Know Your God

A Quick Introduction To Islam...

The word "Islam" is an Arabic word which means "submission to the will of God". This word comes from the same root as the Arabic word "salam", which means "peace". As such, the religion of Islam teaches that in order to achieve true peace of mind and surety of heart, one must submit to God and live according to His Divinely revealed Law. The most important truth that God revealed to mankind is that there is nothing divine or worthy of being worshipped except for Almighty God, thus all human beings should submit to Him.

A lovely song by Sami Yusuf! What can i say...

Tuesday, 19 February 2008

The BIG Questions (I): Who Made Us?


by Laurence B. Brown.

At some point in our lives, everybody asks the big questions: “Who made us,” and “Why are we here?”

So who did make us? Atheists speak of the Big Bang and evolution, whereas all others speak of God. Those who answer “I don’t know” are atheist for all intents and purposes, not because they deny God’s existence, but because they fail to affirm it.

Now, the Big Bang may explain the origin of the universe, but it doesn’t explain the origin of the primordial dust cloud. This dust cloud (which, according to the theory, drew together, compacted and then exploded) had to come from somewhere. After all, it contained enough matter to form not just our galaxy, but the billion other galaxies in the known universe. So where did that come from? Who, or what, created the primordial dust cloud?

Similarly, evolution may explain the fossil record, but it falls far short of explaining the quintessential essence of human life—the soul. We all have one. We feel its presence, we speak of its existence and at times pray for its salvation. But only the religious can explain where it came from. The theory of natural selection can explain many of the material aspects of living things, but it fails to explain the human soul.

Furthermore, anyone who studies the complexities of life and the universe cannot help but witness the signature of the Creator.[1] Whether or not people recognize these signs is another matter—as the old saying goes, denial isn’t just a river in Egypt. (Get it? Denial, spelled “de Nile” … the river Ni … oh, never mind.) The point is that if we see a painting, we know there is a painter. If we see a sculpture, we know there’s a sculptor; a pot, a potter. So when we view creation, shouldn’t we know there’s a Creator?

The concept that the universe exploded and then developed in balanced perfection through random events and natural selection is little different from the proposal that, by dropping bombs into a junkyard, sooner or later one of them will blow everything together into a perfect Mercedes. In the color and trim of our hearts’ desire, no less.

If there is one thing we know for certain, it is that without a controlling influence, all systems degenerate into chaos. The theories of the Big Bang and evolution propose the exact opposite, however—that chaos fostered perfection. Would it not be more reasonable to conclude that the Big Bang and evolution were controlled events? Controlled, that is, by the Creator?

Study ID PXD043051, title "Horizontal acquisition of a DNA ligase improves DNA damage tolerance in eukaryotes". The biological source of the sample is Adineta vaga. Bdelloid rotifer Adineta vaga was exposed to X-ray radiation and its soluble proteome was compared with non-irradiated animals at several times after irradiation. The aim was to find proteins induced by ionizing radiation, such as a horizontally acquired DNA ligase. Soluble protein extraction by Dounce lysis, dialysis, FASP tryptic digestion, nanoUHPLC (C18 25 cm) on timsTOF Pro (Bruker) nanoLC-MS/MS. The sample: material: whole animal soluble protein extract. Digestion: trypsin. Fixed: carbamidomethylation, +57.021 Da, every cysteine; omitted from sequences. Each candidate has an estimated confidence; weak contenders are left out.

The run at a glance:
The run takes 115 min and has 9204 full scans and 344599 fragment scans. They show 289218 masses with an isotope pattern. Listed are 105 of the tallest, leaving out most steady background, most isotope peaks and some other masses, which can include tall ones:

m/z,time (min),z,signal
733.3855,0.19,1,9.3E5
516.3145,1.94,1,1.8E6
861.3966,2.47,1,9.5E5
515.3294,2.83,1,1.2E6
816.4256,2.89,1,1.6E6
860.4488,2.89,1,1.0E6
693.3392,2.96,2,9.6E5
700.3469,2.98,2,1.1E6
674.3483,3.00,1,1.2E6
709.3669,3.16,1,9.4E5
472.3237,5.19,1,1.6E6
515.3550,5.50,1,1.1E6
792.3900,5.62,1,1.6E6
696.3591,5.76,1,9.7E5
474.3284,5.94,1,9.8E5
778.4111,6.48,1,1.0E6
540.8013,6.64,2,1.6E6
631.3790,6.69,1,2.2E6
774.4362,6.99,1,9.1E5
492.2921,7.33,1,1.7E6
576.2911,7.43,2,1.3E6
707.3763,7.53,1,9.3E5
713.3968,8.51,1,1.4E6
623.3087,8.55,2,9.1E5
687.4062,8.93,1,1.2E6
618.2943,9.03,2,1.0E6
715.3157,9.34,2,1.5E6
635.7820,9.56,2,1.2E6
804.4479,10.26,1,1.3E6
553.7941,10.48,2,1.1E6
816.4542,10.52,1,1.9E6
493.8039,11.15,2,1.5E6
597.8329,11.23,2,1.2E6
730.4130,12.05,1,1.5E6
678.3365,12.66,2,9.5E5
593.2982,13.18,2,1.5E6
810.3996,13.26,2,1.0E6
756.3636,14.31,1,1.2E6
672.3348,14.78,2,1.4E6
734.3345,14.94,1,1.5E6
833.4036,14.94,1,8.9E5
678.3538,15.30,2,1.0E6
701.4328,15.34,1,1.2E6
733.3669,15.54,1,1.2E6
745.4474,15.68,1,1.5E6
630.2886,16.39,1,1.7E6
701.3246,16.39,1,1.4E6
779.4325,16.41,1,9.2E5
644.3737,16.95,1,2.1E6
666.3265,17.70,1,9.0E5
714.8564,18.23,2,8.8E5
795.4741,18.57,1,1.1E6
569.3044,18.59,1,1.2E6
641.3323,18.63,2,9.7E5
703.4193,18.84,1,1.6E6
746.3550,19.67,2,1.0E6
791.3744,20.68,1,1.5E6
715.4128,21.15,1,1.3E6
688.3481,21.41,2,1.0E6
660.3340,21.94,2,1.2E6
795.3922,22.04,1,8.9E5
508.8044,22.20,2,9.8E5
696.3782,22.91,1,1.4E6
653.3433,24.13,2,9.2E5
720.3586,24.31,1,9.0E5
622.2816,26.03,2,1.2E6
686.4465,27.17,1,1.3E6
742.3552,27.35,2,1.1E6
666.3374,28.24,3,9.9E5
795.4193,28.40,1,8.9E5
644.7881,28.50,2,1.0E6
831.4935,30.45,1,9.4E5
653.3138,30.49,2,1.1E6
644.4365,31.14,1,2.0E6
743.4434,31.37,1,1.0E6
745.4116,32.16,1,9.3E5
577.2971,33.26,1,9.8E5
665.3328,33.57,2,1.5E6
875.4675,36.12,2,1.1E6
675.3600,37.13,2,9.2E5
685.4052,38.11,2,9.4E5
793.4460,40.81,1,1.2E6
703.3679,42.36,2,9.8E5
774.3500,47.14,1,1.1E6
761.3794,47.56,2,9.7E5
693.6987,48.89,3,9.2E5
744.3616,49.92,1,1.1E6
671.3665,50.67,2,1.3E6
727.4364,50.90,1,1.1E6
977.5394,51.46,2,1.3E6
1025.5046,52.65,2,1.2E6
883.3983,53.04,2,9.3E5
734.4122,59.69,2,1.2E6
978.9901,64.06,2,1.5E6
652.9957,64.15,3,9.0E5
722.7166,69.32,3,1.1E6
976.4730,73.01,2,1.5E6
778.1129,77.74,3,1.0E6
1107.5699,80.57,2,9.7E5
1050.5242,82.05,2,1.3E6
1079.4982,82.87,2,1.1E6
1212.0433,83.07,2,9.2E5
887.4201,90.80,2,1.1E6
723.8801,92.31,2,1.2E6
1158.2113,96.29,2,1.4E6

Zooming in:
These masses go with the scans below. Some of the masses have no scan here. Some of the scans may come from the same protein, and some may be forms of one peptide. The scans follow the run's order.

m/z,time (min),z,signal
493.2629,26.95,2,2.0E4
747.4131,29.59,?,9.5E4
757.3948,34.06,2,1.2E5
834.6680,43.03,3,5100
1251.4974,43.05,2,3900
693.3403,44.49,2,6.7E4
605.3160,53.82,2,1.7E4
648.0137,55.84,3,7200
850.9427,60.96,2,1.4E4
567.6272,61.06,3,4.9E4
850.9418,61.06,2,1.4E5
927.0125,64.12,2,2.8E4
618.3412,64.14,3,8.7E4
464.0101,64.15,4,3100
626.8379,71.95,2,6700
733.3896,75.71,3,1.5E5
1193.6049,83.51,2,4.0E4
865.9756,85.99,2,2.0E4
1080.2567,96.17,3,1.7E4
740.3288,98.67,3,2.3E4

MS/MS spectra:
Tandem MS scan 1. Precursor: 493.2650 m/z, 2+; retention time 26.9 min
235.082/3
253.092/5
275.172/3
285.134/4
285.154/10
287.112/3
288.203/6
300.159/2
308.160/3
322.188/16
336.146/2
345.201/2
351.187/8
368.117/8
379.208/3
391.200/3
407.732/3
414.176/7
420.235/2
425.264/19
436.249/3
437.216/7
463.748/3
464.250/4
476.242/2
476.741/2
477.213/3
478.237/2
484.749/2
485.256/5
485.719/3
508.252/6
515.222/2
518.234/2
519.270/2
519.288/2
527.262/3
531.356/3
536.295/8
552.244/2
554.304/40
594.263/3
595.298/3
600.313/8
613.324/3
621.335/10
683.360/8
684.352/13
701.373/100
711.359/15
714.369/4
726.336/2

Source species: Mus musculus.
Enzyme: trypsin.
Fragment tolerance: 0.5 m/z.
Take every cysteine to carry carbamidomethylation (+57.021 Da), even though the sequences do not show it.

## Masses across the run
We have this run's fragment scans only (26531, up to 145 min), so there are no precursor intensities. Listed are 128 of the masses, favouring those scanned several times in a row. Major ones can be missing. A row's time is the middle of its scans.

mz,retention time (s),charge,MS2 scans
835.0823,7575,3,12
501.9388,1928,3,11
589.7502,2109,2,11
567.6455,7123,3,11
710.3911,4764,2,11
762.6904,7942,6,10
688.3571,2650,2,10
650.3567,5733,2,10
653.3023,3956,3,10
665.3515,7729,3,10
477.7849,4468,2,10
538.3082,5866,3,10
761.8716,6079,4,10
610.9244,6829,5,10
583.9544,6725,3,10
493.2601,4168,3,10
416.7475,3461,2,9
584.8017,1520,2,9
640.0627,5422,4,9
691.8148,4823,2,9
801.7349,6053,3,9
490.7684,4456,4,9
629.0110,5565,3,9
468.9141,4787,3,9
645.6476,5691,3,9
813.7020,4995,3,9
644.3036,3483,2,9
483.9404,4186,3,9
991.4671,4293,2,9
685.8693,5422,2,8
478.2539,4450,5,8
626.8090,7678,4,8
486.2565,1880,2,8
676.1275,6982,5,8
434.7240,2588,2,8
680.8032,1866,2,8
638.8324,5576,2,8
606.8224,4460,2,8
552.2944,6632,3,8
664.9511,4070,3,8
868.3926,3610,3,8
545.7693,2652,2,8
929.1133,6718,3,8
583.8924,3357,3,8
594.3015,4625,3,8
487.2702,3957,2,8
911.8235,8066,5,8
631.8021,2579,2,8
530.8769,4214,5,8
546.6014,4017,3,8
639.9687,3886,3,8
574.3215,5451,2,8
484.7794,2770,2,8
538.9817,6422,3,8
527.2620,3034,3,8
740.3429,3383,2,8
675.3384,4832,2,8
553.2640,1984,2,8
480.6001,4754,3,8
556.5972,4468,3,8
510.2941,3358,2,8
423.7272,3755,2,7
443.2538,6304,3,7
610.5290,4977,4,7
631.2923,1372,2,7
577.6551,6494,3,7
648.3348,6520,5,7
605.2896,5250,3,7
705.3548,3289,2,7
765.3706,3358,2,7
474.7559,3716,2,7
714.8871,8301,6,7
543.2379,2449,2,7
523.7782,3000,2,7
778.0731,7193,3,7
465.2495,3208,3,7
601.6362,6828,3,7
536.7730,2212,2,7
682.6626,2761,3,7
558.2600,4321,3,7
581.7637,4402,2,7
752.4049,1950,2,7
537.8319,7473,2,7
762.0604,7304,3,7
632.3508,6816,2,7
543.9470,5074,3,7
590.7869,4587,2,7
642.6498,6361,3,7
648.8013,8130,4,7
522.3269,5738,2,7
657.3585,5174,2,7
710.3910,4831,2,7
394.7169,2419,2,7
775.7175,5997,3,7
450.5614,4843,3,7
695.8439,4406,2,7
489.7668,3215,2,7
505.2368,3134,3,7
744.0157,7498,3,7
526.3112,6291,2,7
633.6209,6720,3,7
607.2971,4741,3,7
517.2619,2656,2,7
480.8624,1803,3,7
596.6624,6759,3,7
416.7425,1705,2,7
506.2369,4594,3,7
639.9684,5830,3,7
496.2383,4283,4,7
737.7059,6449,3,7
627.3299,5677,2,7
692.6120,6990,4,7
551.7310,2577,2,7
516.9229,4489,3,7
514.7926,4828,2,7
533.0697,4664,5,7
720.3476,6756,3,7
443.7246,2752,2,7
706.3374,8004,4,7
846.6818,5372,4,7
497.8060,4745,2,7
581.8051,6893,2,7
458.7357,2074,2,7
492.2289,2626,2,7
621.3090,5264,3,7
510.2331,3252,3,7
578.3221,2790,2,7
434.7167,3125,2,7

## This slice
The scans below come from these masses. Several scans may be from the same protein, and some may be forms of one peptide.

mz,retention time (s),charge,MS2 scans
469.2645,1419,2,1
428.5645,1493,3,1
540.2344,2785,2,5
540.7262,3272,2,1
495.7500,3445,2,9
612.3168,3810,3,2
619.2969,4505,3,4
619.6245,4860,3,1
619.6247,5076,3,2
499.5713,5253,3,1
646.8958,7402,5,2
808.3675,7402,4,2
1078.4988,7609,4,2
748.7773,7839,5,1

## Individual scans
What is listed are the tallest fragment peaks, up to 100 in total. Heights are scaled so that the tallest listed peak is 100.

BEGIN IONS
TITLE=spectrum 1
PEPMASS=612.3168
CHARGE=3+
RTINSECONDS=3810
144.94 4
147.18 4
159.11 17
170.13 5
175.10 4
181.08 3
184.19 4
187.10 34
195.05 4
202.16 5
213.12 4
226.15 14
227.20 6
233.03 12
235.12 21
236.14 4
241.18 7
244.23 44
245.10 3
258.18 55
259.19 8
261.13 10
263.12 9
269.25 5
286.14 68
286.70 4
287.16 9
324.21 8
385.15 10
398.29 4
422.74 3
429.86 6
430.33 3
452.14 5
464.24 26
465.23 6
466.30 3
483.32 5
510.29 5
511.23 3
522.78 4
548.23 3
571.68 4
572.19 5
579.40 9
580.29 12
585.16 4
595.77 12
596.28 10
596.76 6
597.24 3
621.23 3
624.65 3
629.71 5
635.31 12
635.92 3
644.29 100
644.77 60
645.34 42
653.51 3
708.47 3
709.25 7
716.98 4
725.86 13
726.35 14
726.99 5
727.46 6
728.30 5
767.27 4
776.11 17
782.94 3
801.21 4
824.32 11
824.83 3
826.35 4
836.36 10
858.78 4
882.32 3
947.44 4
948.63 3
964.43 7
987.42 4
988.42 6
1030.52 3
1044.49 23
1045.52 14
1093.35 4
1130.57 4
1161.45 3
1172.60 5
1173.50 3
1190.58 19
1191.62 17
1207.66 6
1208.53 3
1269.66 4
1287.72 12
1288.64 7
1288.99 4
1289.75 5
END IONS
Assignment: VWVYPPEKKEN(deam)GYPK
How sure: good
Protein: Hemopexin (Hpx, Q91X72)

The Arabs tell the tale of a nomad finding an exquisite palace at an oasis in the middle of an otherwise barren desert. When he asks how it was built, the owner tells him it was formed by the forces of nature. The wind shaped the rocks and blew them to the edge of this oasis, and then tumbled them together into the shape of the palace. Then it blew strands of sheep’s wool together into rugs and tapestries, stray wood together into furniture, doors, windowsills and trim, and positioned them in the palace at just the right locations. Lightning strikes melted sand into sheets of glass and blasted them into the window-frames, and smelted black sand into steel and shaped it into the fence and gate with perfect alignment and symmetry. The process took billions of years and only happened at this one place on earth—purely through coincidence.

When we finish rolling our eyes, we get the point. Obviously, the palace was built by design, not by happenstance. To what (or more to the point, to Whom), then, should we attribute the origin of items of infinitely greater complexity, such as our universe and our lives?

Another classic argument for atheism focuses upon what people perceive to be the imperfections of creation. These are the “How can there be a God if such-and-such happened?” arguments. The issue under discussion could be anything from a natural disaster to birth defects, from genocide to grandmother’s cancer. That’s not the point. The point is that denying God based upon what we perceive to be injustices of life presumes that a divine being would not have designed our lives to be anything other than perfect, and would have established justice on Earth.

Hmm … is there no other option?

We can just as easily propose that God did not design life on Earth to be paradise, but rather a test, the punishment or rewards of which are to be had in the next life, which is where God establishes his ultimate justice. In support of this concept we can well ask who suffered more injustices in their worldly lives than God’s favorites, which is to say the prophets? And who do we expect to occupy the highest stations in paradise, if not those who maintain true faith in the face of worldly adversity?